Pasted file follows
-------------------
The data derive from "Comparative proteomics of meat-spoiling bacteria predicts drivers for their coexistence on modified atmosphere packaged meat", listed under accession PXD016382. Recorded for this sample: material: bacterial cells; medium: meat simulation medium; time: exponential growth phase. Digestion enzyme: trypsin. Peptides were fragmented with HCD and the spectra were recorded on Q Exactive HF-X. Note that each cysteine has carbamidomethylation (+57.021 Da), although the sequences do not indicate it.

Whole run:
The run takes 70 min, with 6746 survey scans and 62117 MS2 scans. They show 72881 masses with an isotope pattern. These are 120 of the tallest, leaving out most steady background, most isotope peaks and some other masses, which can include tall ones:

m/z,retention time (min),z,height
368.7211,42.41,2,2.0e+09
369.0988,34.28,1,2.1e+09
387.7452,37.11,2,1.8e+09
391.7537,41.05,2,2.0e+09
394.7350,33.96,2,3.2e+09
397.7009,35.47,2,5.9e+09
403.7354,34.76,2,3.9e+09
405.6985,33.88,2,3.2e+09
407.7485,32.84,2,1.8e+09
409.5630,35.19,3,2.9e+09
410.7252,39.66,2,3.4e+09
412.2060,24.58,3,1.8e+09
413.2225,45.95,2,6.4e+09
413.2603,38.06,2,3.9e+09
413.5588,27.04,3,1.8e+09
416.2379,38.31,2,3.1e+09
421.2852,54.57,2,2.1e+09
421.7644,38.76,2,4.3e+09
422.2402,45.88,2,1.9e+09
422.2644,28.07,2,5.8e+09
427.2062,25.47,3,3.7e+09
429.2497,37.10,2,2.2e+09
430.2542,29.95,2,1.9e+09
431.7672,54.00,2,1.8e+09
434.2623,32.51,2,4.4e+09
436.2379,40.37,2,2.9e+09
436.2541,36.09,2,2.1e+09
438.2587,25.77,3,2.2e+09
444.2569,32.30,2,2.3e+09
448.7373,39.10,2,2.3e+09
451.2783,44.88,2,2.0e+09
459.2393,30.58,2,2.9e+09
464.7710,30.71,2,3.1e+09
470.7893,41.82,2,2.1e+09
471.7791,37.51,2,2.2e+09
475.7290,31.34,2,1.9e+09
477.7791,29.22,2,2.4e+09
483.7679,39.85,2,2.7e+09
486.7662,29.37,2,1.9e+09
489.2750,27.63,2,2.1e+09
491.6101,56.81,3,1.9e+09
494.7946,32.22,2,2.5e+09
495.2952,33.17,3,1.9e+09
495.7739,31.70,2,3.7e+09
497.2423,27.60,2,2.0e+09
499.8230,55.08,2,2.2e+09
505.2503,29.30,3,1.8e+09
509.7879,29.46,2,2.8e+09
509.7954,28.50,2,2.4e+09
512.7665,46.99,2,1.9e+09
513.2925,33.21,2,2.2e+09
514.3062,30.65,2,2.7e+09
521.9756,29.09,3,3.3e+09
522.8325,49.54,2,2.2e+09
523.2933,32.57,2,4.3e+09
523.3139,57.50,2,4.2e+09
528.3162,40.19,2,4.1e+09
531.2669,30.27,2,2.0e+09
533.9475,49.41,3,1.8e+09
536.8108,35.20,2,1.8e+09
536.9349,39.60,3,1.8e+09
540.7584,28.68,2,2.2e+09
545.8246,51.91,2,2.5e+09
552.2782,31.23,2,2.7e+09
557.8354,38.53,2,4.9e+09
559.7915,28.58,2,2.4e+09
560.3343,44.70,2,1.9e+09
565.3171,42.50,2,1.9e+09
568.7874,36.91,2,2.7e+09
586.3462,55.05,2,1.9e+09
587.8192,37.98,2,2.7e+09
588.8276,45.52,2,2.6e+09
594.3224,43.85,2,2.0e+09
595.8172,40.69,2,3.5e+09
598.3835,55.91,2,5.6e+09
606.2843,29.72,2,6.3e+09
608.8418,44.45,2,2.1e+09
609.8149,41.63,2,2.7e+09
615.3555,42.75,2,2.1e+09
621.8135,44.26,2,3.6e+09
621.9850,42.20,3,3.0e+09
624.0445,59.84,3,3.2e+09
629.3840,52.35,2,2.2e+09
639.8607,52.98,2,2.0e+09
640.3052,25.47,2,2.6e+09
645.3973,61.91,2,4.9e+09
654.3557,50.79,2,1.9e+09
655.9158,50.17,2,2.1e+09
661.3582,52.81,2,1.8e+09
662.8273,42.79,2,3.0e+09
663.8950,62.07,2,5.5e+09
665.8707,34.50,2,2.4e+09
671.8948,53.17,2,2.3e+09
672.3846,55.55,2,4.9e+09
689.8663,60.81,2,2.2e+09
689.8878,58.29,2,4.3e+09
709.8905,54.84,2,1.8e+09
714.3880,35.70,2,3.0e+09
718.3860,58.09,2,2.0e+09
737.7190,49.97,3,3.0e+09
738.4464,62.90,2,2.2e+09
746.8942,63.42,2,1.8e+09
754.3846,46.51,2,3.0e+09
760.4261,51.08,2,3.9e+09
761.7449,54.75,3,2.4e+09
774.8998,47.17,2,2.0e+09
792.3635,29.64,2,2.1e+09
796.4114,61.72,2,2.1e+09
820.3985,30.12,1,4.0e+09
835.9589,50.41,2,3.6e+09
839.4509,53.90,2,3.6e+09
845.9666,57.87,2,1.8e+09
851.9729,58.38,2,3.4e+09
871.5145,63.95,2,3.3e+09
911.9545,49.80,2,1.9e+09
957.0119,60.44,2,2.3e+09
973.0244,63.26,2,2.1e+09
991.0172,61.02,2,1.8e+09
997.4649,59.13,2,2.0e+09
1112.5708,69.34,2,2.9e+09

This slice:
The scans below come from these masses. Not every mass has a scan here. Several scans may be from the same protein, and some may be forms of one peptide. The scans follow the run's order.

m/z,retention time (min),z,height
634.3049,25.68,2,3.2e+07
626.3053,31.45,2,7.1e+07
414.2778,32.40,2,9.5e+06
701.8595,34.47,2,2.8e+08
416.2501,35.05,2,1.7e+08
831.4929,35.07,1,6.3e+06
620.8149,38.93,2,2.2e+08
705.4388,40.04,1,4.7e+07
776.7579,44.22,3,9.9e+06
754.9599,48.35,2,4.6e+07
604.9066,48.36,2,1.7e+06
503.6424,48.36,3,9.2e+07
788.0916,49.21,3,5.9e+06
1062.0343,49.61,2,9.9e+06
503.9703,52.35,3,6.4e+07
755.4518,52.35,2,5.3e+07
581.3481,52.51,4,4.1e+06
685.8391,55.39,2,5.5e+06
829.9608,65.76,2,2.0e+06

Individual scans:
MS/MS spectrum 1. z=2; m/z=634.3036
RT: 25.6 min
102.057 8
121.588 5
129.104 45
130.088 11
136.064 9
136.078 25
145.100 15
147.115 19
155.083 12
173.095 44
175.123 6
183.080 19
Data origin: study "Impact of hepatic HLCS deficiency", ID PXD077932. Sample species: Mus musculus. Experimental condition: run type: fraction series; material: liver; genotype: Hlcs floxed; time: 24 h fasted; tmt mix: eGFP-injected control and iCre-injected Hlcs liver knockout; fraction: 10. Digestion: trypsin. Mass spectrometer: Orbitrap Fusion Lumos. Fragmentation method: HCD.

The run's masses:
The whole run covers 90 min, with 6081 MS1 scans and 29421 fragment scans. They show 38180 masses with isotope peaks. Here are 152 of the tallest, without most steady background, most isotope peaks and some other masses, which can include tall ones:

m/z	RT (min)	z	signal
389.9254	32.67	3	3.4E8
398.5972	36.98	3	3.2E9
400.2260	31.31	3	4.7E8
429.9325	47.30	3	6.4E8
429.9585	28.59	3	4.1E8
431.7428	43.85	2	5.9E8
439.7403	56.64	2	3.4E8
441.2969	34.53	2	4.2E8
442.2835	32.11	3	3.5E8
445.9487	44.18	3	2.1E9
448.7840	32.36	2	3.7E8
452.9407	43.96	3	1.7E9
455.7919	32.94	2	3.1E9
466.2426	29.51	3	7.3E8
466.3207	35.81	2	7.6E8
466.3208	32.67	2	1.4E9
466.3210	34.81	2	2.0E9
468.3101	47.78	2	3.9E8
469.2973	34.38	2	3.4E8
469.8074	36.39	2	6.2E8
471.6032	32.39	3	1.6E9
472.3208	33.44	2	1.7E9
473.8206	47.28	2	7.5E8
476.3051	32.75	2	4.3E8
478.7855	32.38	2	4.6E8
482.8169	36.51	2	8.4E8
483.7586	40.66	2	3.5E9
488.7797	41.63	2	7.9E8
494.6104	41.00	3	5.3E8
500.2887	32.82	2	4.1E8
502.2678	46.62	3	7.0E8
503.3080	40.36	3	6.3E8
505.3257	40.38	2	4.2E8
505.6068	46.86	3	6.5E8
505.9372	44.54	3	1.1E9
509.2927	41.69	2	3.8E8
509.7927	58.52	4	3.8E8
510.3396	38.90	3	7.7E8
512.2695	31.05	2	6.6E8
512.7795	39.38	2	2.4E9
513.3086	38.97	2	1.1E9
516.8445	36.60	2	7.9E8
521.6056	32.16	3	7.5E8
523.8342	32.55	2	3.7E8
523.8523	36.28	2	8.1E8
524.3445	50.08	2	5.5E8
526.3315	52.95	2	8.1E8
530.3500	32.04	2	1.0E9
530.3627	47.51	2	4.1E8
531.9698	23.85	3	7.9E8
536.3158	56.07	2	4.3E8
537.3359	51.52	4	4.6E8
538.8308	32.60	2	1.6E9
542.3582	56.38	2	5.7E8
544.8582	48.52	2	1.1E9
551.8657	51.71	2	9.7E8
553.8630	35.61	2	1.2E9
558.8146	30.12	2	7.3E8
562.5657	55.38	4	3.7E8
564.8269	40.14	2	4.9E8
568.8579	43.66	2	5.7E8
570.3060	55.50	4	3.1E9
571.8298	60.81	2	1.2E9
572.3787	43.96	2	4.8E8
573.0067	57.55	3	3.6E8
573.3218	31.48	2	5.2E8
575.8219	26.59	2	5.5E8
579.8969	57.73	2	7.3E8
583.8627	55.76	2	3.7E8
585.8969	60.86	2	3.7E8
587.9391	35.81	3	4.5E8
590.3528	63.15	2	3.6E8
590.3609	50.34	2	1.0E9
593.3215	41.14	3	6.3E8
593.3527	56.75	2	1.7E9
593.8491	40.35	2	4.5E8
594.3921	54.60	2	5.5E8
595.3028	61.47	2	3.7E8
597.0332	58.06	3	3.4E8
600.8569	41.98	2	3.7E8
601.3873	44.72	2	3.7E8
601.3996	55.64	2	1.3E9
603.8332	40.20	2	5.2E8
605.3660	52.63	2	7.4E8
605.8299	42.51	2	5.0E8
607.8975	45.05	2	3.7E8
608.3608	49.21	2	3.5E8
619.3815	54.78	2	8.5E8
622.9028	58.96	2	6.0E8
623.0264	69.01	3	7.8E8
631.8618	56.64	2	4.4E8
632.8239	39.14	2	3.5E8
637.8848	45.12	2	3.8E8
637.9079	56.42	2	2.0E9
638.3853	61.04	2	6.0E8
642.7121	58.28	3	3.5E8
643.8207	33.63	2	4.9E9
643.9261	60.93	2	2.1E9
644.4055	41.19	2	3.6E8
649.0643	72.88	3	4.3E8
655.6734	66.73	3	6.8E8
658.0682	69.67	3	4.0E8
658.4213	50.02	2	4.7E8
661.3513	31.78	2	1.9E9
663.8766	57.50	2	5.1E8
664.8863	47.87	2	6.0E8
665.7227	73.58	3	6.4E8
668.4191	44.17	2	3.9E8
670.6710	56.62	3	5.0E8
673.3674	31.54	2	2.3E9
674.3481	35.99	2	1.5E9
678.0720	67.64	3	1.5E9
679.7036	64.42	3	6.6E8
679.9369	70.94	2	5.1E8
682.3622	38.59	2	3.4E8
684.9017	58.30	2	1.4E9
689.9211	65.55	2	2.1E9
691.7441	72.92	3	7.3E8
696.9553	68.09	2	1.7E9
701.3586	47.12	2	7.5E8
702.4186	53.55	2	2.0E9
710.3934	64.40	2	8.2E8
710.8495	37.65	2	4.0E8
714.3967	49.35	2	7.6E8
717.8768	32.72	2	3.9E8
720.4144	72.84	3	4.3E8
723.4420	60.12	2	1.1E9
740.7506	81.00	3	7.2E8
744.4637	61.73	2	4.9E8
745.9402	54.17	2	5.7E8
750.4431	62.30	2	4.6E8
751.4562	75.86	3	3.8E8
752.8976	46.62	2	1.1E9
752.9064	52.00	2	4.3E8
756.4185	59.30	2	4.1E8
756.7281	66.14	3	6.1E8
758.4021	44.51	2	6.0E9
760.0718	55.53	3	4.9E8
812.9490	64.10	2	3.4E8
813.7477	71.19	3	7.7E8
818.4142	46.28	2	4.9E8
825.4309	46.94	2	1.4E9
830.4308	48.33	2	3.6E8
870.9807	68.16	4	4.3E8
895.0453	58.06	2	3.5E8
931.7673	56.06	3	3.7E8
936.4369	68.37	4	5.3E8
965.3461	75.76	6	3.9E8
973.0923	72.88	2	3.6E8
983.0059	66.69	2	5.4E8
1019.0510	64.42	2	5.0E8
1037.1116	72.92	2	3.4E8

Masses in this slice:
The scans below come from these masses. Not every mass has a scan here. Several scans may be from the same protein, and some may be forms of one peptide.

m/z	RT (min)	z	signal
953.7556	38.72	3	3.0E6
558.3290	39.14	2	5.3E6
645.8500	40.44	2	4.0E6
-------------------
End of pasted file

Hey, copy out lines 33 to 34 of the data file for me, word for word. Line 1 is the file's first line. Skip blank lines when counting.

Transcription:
444.2569,32.30,2,2.3e+09
448.7373,39.10,2,2.3e+09